Marketing attribution software is a piece of technology designed to not only bring data from all of your marketing channels together, but to do so in a way that visualizes everything and makes it easy for anyone in your organization to understand. In essence, in combines all information from not only the digital ads you are purchasing but also your social media activity, your website and more and condenses it all into a single dashboard that allows you to get a true bird's eye view of your current successes and those efforts that really are not paying off in the way you thought they would.
If all of this sounds complicated, the good news is that there is truly no shortage of marketing attribution software for you to choose from to help you on your own journey. DemandJump’s attribution technology is available for a 7 day free trial. Fill out the form on the page and give it a try for yourself, no credit card required, no obligation.
Finally, it is important to better understand the topic of campaign influence - a chance to measure and track how multiple B2B campaigns may have influenced a single purchasing decision. It is a concept that is particularly relevant to Salesforce users in particular, although the lessons learned here apply to other software, too.
In other words, campaign influence and campaign opportunity relationship are all about diving deeper into the amount of revenue being generated by a specific initiative. So you do not just know which techniques are driving the most sales. You also know exactly how much revenue you are getting versus what you are putting into the campaign by way of your budget. You can also separate activity into marketing sourced deals versus other lead sources and more.
A big part of this in Salesforce in particular has to do with the Campaign Influence Related List - something that shows all campaigns that have touched a particular opportunity. In this context, an opportunity is a purchase in progress. You can use data to track which accounts the deals are in reference to, who the major players are, the amount of potential sales you are talking about and more.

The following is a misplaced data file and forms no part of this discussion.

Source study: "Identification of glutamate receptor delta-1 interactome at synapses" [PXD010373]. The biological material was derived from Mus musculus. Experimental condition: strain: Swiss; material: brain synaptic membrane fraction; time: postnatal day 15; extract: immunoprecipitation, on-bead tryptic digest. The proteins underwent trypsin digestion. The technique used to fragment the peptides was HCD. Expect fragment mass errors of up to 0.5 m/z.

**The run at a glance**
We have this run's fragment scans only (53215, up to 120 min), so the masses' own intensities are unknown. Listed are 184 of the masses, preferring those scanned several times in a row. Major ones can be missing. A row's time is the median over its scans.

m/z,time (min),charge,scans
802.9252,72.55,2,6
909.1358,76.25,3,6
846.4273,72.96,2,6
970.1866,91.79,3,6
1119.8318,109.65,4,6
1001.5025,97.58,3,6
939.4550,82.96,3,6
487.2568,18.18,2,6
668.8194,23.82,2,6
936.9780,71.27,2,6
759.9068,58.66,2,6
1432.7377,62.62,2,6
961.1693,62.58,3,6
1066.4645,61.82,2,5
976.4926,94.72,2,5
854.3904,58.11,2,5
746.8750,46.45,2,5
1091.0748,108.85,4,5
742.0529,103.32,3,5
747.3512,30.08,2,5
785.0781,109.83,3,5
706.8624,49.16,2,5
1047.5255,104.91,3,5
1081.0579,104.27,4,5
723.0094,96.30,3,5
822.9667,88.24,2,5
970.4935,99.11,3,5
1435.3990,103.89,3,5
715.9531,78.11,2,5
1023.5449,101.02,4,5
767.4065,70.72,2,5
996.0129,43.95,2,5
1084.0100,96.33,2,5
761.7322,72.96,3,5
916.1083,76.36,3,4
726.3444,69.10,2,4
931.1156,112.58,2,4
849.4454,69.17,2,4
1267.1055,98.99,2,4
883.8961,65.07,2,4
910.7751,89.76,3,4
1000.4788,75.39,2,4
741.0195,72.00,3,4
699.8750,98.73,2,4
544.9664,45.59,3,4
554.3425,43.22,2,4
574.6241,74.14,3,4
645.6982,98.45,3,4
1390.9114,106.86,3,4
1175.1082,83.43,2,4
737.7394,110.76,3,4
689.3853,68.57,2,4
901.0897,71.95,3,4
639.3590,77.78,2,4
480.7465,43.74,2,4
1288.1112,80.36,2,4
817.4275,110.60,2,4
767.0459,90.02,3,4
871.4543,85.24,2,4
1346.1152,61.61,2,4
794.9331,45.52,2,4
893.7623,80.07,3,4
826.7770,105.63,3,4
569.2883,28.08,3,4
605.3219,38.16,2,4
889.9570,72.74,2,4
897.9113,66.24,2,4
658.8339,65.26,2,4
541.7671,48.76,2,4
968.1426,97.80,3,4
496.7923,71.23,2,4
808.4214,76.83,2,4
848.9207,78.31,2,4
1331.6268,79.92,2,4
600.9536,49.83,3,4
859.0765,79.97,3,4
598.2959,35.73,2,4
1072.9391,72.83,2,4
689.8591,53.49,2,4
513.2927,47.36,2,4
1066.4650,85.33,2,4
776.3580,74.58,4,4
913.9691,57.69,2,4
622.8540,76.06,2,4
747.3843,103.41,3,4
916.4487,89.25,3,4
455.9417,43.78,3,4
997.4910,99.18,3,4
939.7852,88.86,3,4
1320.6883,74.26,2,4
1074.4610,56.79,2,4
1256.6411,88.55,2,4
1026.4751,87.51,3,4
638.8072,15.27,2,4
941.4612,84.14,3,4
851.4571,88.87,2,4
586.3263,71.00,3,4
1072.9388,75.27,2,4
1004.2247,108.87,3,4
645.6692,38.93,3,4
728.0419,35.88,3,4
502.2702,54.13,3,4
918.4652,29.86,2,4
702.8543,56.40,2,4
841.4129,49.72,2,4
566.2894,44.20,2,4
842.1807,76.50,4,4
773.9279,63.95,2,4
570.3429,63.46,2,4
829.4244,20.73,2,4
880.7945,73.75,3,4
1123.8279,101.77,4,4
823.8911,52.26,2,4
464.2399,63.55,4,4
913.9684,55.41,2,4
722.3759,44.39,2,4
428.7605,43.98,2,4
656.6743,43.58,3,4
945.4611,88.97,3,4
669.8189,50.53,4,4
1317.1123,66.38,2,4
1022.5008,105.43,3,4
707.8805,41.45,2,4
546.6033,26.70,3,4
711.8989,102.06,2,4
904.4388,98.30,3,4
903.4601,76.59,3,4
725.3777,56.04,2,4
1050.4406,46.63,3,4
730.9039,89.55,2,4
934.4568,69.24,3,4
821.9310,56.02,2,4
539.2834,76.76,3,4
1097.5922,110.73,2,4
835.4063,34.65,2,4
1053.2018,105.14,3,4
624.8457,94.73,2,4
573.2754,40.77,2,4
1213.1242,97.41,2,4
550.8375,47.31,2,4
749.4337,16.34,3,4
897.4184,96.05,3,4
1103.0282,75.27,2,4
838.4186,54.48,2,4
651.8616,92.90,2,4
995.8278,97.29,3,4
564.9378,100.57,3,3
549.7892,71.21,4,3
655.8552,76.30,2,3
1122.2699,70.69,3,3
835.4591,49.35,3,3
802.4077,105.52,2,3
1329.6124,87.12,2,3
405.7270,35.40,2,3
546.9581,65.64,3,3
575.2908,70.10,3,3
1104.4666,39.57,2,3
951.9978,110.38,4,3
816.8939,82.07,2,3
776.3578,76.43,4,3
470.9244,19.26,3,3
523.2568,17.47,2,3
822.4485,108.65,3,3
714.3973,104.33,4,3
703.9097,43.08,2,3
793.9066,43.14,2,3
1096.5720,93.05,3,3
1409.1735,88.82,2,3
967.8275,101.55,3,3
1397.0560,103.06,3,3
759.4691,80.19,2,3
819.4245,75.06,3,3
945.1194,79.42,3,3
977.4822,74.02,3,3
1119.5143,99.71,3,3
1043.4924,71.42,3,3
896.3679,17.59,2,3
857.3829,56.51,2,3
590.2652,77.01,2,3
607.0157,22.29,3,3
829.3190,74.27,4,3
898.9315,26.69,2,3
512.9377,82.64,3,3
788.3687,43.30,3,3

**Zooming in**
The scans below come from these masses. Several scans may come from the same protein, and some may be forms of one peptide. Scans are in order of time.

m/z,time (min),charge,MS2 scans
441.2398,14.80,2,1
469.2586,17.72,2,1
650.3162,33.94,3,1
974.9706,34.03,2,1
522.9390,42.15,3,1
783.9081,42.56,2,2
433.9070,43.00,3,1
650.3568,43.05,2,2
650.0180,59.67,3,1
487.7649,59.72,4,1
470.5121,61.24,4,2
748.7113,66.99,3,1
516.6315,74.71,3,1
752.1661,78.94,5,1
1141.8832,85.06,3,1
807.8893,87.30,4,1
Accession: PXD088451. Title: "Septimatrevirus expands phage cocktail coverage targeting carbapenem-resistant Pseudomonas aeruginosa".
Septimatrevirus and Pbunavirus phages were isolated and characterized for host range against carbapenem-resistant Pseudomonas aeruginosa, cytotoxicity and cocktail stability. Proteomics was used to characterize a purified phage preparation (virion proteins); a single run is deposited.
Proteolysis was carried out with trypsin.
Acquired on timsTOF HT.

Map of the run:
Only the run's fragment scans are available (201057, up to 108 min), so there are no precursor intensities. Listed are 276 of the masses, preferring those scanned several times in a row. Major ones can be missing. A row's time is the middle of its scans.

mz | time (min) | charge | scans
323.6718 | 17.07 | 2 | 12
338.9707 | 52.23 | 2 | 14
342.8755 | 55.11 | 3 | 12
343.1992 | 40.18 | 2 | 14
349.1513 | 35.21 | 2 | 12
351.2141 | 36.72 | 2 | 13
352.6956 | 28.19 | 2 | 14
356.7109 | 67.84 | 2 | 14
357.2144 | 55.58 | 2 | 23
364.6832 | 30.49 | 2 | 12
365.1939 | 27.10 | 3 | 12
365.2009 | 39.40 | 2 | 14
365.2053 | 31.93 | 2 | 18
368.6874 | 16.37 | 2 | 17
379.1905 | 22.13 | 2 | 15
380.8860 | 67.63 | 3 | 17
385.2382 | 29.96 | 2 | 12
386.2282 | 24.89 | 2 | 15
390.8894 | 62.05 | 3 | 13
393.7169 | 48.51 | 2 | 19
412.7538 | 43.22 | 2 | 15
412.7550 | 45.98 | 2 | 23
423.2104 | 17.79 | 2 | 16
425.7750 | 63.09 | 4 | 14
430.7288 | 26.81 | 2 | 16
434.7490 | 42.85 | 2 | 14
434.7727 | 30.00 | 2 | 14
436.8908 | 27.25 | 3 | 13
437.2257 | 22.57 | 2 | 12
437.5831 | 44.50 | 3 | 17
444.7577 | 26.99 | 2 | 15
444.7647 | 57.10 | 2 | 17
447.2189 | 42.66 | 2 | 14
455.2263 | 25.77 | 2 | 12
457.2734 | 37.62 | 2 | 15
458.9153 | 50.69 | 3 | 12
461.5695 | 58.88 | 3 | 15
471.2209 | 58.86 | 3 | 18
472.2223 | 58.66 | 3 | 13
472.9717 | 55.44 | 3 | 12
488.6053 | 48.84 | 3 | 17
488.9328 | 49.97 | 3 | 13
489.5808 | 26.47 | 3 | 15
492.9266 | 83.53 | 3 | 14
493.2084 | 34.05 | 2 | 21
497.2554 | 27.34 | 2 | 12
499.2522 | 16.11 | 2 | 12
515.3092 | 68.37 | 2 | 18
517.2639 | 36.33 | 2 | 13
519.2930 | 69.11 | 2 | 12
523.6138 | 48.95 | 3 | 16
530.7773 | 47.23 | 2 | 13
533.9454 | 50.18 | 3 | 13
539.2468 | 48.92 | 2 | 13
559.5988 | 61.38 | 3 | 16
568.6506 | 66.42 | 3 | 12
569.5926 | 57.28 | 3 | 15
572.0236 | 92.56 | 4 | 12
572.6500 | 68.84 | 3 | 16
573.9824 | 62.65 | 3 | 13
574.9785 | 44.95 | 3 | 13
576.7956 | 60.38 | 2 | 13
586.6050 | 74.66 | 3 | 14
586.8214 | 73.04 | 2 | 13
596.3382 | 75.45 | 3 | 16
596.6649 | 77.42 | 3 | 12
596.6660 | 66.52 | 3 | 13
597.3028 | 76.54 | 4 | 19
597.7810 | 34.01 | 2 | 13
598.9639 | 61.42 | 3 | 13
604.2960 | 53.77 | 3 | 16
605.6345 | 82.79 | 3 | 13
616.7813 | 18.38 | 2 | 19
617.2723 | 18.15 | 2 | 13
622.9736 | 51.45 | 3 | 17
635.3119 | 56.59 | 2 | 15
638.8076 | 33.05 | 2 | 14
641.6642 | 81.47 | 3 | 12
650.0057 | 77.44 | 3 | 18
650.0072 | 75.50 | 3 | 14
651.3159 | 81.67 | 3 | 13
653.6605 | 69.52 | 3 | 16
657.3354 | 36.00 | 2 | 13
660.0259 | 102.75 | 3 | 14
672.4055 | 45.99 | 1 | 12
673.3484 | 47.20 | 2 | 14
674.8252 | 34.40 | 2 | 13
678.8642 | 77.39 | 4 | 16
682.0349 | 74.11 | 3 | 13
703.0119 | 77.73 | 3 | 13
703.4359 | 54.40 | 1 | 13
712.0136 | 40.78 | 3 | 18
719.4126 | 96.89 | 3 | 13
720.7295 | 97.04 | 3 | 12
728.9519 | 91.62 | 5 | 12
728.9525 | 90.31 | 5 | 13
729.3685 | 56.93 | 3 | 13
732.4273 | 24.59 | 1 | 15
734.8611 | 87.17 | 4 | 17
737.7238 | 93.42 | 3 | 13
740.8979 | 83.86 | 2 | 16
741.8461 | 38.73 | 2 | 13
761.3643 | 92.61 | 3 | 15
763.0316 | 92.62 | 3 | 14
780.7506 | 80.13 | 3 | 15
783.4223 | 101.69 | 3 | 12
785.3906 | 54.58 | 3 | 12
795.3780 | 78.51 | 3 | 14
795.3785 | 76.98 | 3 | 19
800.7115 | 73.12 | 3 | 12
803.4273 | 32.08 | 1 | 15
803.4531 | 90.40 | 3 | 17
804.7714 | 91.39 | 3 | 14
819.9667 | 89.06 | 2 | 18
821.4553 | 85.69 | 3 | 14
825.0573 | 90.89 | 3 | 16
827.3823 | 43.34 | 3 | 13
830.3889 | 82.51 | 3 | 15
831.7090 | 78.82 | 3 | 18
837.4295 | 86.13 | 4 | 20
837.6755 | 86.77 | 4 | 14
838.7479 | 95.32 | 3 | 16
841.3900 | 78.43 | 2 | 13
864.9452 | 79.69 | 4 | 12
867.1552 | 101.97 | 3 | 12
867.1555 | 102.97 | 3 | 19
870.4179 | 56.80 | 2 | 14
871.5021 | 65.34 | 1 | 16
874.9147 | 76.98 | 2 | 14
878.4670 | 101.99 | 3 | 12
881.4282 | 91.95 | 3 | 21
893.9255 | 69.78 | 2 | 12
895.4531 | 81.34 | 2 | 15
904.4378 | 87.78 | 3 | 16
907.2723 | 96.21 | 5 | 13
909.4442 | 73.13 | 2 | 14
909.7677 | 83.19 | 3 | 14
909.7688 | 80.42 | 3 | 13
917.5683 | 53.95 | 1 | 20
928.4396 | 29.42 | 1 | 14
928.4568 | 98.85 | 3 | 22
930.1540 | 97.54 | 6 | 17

By understanding which campaigns have touched a particular opportunity by way of the Campaign Influence Related List, you suddenly know how your efforts are performing both individually and as a larger, more cohesive whole. You can see how everything fits together and which parts of the chain may be weaker than the others, allowing you to bring your various channels together to form something far more powerful than any one of them could be on their own.
Campaign Opportunity Relationship builds on this idea, because even though an opportunity will usually only have one primary campaign it may have been influenced by many across the entirety of the buyer's journey. This is particularly helpful if you are looking for more information about what role your eBooks, your case studies and even your email newsletters may have had in an opportunity, even though you may already know that your primary driver was something else entirely.
In the end, B2B marketing attribution, campaign influence and all other concepts are about one idea above all others: context. You do not just need to know that you are meeting your revenue goals to create a better and stronger business in the future. You need to know where that revenue is coming from. You need to know which of your activities are generating the most paying customers. You need to know where you are potentially losing a significant number of deals so that you can get rid of these liabilities as quickly as you can.
This context is critical in the business-to-business space because your success is built on nothing if not the quality of the relationships you are able to forge. B2B marketing attribution is all about creating stronger, longer lasting relationships that are mutually beneficial for everyone involved - which is why this is one topic that is absolutely worth paying attention to as you continue to develop your campaigns moving forward.